The second book read Call Me Star Girl by Louise Beech was definitely not a light and fluffy read but wow it was good. It’s dark and disturbing and I don’t think there was a single likeable character in the whole thing but there was something addictive about it. It draws you in completely and is one of those stories where you have no idea where it’ll go. I’m going to have to read more books by Beech now.

After Call Me Star Girl I had to switch back to something a lot lighter so went on a binge read of Undercover Bromance by Lyssa Kay Adams. This is the follow up to Bromance Bookclub and is such a fun read. I love an enemies to lovers story so this was perfect. My only gripe is that it seemed to lose the bookclub aspect I loved so much in the first book.

Reading Next

I’d really like to try and squeeze in another Orenda book or two prior to the roadshow so I’m thinking I’ll pick up A Dark Matter or Little Siberia next. I loved both authors’ previous books. My NetGalley shelf has however also gotten a lot little out of control so I should maybe do something about that, particularly as I managed to snag a couple of my most anticipated reads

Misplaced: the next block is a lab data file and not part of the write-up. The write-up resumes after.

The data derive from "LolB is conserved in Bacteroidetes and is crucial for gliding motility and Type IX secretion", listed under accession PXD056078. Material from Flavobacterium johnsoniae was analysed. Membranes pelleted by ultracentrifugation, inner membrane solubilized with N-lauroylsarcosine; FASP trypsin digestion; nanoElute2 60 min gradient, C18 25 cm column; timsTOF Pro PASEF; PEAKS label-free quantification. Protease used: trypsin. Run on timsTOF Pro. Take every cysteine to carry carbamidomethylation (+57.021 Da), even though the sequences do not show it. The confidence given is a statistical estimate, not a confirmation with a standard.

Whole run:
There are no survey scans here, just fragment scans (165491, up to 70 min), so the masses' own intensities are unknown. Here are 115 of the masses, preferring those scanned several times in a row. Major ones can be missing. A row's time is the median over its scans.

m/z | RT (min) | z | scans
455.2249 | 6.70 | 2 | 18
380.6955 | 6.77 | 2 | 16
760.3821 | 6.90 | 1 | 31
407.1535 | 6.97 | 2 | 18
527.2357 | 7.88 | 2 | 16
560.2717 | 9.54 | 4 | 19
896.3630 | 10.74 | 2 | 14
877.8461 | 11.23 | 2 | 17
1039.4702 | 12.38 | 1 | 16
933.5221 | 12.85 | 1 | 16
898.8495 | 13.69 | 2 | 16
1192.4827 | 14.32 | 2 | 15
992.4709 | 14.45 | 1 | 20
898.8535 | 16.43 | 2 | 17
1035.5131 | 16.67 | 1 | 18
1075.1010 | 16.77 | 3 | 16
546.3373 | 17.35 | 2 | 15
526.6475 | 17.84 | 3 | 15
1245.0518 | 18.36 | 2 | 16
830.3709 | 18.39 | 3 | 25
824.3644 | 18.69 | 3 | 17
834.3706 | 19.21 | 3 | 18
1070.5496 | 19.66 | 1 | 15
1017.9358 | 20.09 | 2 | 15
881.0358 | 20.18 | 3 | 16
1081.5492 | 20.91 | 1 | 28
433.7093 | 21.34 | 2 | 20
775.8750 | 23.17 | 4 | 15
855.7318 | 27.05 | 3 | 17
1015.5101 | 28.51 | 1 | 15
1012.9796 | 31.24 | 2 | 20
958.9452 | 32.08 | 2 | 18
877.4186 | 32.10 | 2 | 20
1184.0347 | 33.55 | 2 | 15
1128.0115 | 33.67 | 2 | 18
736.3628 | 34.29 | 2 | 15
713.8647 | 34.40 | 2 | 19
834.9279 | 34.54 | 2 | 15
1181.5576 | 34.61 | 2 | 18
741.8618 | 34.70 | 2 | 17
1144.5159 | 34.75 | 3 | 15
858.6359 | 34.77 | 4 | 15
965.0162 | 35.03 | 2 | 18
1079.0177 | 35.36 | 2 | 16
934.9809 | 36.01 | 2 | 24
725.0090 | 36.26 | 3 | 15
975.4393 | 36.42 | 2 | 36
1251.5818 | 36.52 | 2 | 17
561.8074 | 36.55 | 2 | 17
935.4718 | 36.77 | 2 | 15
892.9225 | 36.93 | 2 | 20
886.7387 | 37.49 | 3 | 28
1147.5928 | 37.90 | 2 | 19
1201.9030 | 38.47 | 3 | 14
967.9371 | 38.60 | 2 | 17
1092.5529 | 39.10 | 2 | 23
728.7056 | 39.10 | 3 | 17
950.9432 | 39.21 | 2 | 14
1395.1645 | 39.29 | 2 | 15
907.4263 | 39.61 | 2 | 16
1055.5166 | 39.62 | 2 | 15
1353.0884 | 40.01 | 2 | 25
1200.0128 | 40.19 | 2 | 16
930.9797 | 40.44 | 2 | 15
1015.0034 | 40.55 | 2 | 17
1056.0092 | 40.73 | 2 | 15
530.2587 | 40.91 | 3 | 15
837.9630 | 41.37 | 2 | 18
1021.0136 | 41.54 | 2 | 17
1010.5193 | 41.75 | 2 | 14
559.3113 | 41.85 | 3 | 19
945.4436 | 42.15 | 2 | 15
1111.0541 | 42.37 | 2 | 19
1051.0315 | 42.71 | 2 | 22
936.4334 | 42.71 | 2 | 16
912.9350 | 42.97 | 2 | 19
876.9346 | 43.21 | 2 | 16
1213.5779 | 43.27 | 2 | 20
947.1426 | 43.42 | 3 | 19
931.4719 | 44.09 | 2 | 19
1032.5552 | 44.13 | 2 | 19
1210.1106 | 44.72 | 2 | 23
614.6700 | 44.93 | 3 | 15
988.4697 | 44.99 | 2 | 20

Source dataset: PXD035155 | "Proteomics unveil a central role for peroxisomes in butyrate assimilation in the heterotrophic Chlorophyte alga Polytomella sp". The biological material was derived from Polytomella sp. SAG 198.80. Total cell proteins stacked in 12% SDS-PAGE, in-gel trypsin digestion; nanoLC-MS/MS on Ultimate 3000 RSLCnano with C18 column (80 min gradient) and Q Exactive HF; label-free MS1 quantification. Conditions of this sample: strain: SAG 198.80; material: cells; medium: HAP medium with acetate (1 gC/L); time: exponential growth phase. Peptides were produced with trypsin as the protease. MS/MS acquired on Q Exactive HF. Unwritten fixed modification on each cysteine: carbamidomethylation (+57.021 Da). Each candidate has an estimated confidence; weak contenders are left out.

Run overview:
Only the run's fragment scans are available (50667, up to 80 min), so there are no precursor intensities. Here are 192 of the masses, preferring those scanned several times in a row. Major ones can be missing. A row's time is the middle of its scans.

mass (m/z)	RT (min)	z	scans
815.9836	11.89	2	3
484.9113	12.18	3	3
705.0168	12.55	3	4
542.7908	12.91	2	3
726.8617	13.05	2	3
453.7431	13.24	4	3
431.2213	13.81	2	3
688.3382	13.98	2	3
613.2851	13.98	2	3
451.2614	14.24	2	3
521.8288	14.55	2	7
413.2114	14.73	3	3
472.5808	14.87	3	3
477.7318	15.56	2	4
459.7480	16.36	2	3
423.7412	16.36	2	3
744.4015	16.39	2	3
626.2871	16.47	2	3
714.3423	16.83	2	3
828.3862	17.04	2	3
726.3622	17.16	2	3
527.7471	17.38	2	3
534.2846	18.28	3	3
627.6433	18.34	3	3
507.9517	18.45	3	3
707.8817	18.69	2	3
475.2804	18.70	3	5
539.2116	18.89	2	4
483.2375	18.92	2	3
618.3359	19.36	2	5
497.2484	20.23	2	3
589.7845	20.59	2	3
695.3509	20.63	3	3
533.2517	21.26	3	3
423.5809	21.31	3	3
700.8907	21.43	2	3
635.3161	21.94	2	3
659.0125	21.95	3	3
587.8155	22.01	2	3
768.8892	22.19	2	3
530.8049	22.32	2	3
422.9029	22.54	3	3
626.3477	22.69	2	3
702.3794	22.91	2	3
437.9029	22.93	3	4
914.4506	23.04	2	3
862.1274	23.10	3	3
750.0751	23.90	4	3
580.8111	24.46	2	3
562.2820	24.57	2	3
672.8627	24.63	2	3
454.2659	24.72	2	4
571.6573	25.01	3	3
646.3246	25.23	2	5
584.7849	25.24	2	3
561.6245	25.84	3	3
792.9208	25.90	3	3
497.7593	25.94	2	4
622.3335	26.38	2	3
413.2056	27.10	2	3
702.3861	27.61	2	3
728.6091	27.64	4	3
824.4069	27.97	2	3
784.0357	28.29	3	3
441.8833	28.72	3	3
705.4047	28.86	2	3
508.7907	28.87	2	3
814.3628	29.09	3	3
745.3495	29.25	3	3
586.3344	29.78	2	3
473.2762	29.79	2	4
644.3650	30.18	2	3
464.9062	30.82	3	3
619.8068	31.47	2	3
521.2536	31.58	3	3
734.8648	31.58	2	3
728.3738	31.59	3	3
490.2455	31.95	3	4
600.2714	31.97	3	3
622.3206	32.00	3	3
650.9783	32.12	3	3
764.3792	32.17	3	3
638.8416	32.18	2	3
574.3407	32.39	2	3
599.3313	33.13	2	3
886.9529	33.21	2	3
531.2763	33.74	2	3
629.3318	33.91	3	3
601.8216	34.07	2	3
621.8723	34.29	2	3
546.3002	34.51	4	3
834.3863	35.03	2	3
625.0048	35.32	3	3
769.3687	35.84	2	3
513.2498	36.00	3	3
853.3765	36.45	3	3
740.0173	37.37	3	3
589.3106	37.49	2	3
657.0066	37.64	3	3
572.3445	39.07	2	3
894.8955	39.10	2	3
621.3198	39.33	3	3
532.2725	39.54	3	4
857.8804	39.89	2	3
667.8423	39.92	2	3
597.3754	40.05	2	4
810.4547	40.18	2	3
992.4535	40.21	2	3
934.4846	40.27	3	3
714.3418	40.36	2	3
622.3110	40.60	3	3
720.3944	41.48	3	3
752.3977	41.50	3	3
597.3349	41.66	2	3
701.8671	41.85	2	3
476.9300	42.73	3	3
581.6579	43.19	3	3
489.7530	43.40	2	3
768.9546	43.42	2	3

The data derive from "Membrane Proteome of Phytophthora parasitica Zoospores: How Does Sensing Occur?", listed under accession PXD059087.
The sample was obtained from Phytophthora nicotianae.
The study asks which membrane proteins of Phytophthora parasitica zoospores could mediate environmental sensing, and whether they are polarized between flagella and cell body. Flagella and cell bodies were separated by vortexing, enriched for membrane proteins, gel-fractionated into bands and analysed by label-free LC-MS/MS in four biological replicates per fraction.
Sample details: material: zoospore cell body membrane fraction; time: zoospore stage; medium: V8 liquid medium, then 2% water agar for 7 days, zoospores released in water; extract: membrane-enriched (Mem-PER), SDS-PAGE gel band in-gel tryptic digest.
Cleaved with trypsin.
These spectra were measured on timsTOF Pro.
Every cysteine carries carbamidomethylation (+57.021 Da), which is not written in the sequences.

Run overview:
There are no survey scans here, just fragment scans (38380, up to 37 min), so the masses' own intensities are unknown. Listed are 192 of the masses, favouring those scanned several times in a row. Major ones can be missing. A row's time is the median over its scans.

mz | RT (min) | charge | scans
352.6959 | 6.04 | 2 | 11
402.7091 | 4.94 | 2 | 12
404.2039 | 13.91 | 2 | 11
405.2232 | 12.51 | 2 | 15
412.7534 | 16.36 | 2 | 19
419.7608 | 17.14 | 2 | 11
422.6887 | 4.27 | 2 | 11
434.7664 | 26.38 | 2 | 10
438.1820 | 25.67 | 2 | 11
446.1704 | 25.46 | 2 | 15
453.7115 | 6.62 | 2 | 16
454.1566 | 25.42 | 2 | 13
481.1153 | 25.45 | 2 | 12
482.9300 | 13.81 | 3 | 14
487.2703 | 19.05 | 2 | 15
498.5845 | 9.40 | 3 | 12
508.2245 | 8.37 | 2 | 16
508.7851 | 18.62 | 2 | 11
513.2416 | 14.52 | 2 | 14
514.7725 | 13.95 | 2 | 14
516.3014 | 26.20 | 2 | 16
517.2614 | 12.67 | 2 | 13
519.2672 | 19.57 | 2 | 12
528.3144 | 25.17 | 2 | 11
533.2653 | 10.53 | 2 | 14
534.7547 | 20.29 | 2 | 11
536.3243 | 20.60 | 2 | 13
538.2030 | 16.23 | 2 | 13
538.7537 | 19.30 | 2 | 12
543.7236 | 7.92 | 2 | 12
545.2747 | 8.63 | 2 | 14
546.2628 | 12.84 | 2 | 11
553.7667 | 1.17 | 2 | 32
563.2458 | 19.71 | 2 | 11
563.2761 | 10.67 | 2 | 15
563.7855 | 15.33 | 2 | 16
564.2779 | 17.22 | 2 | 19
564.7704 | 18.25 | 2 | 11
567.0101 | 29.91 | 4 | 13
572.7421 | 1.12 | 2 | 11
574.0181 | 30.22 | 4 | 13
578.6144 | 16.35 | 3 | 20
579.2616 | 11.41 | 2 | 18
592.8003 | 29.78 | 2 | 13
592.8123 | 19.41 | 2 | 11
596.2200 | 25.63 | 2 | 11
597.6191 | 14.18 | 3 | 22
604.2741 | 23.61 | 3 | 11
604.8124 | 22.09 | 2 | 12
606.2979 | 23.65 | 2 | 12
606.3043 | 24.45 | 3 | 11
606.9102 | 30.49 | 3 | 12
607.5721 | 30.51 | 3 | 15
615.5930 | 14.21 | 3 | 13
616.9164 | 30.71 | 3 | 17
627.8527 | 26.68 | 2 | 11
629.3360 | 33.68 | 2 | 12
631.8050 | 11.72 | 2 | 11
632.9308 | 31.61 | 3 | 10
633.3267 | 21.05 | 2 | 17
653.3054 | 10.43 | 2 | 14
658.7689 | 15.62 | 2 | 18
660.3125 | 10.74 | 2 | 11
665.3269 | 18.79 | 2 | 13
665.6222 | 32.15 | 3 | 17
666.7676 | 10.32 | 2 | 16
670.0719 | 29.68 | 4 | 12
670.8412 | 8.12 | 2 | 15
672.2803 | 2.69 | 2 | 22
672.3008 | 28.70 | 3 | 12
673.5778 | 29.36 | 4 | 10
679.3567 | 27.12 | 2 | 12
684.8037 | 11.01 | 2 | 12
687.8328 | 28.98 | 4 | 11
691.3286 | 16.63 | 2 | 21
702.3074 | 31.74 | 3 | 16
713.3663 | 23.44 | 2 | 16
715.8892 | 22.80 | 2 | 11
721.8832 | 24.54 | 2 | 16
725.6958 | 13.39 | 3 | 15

A Dark MatterLittle SiberiaHe Started ItThe Girl and the Stars (Book of the Ice, #1)

Have you read any of the books on my list this week? Any others you’d recommend? As always please feel free to leave comments and links below.

Happy Reading ❤

TTT: Ten books that left me with a book hangover

Top Ten Tuesday is a bookish meme that was started by The Broke and Bookish and moved to That Artsy Reader Girl in January 2018.  It was born of a love of lists (something I share) and each week participants come up with a list of ten(ish) things based on a theme.

The theme for this weeks Top Ten Tuesday is the last ten books that gave me a book hangover. I have to confess it’s pretty rare for me to get a book hangover, probably because I mostly go for lighter reads and haven’t really been reading many series lately (I have more of a tendency to get overly attached to characters in a series than a standalone). This topic was therefore a bit of a struggle but I have managed to come up with 10 recent ish books that have left me shook. I didn’t necessarily have a full blown hangover but they have proven themselves difficult to forget.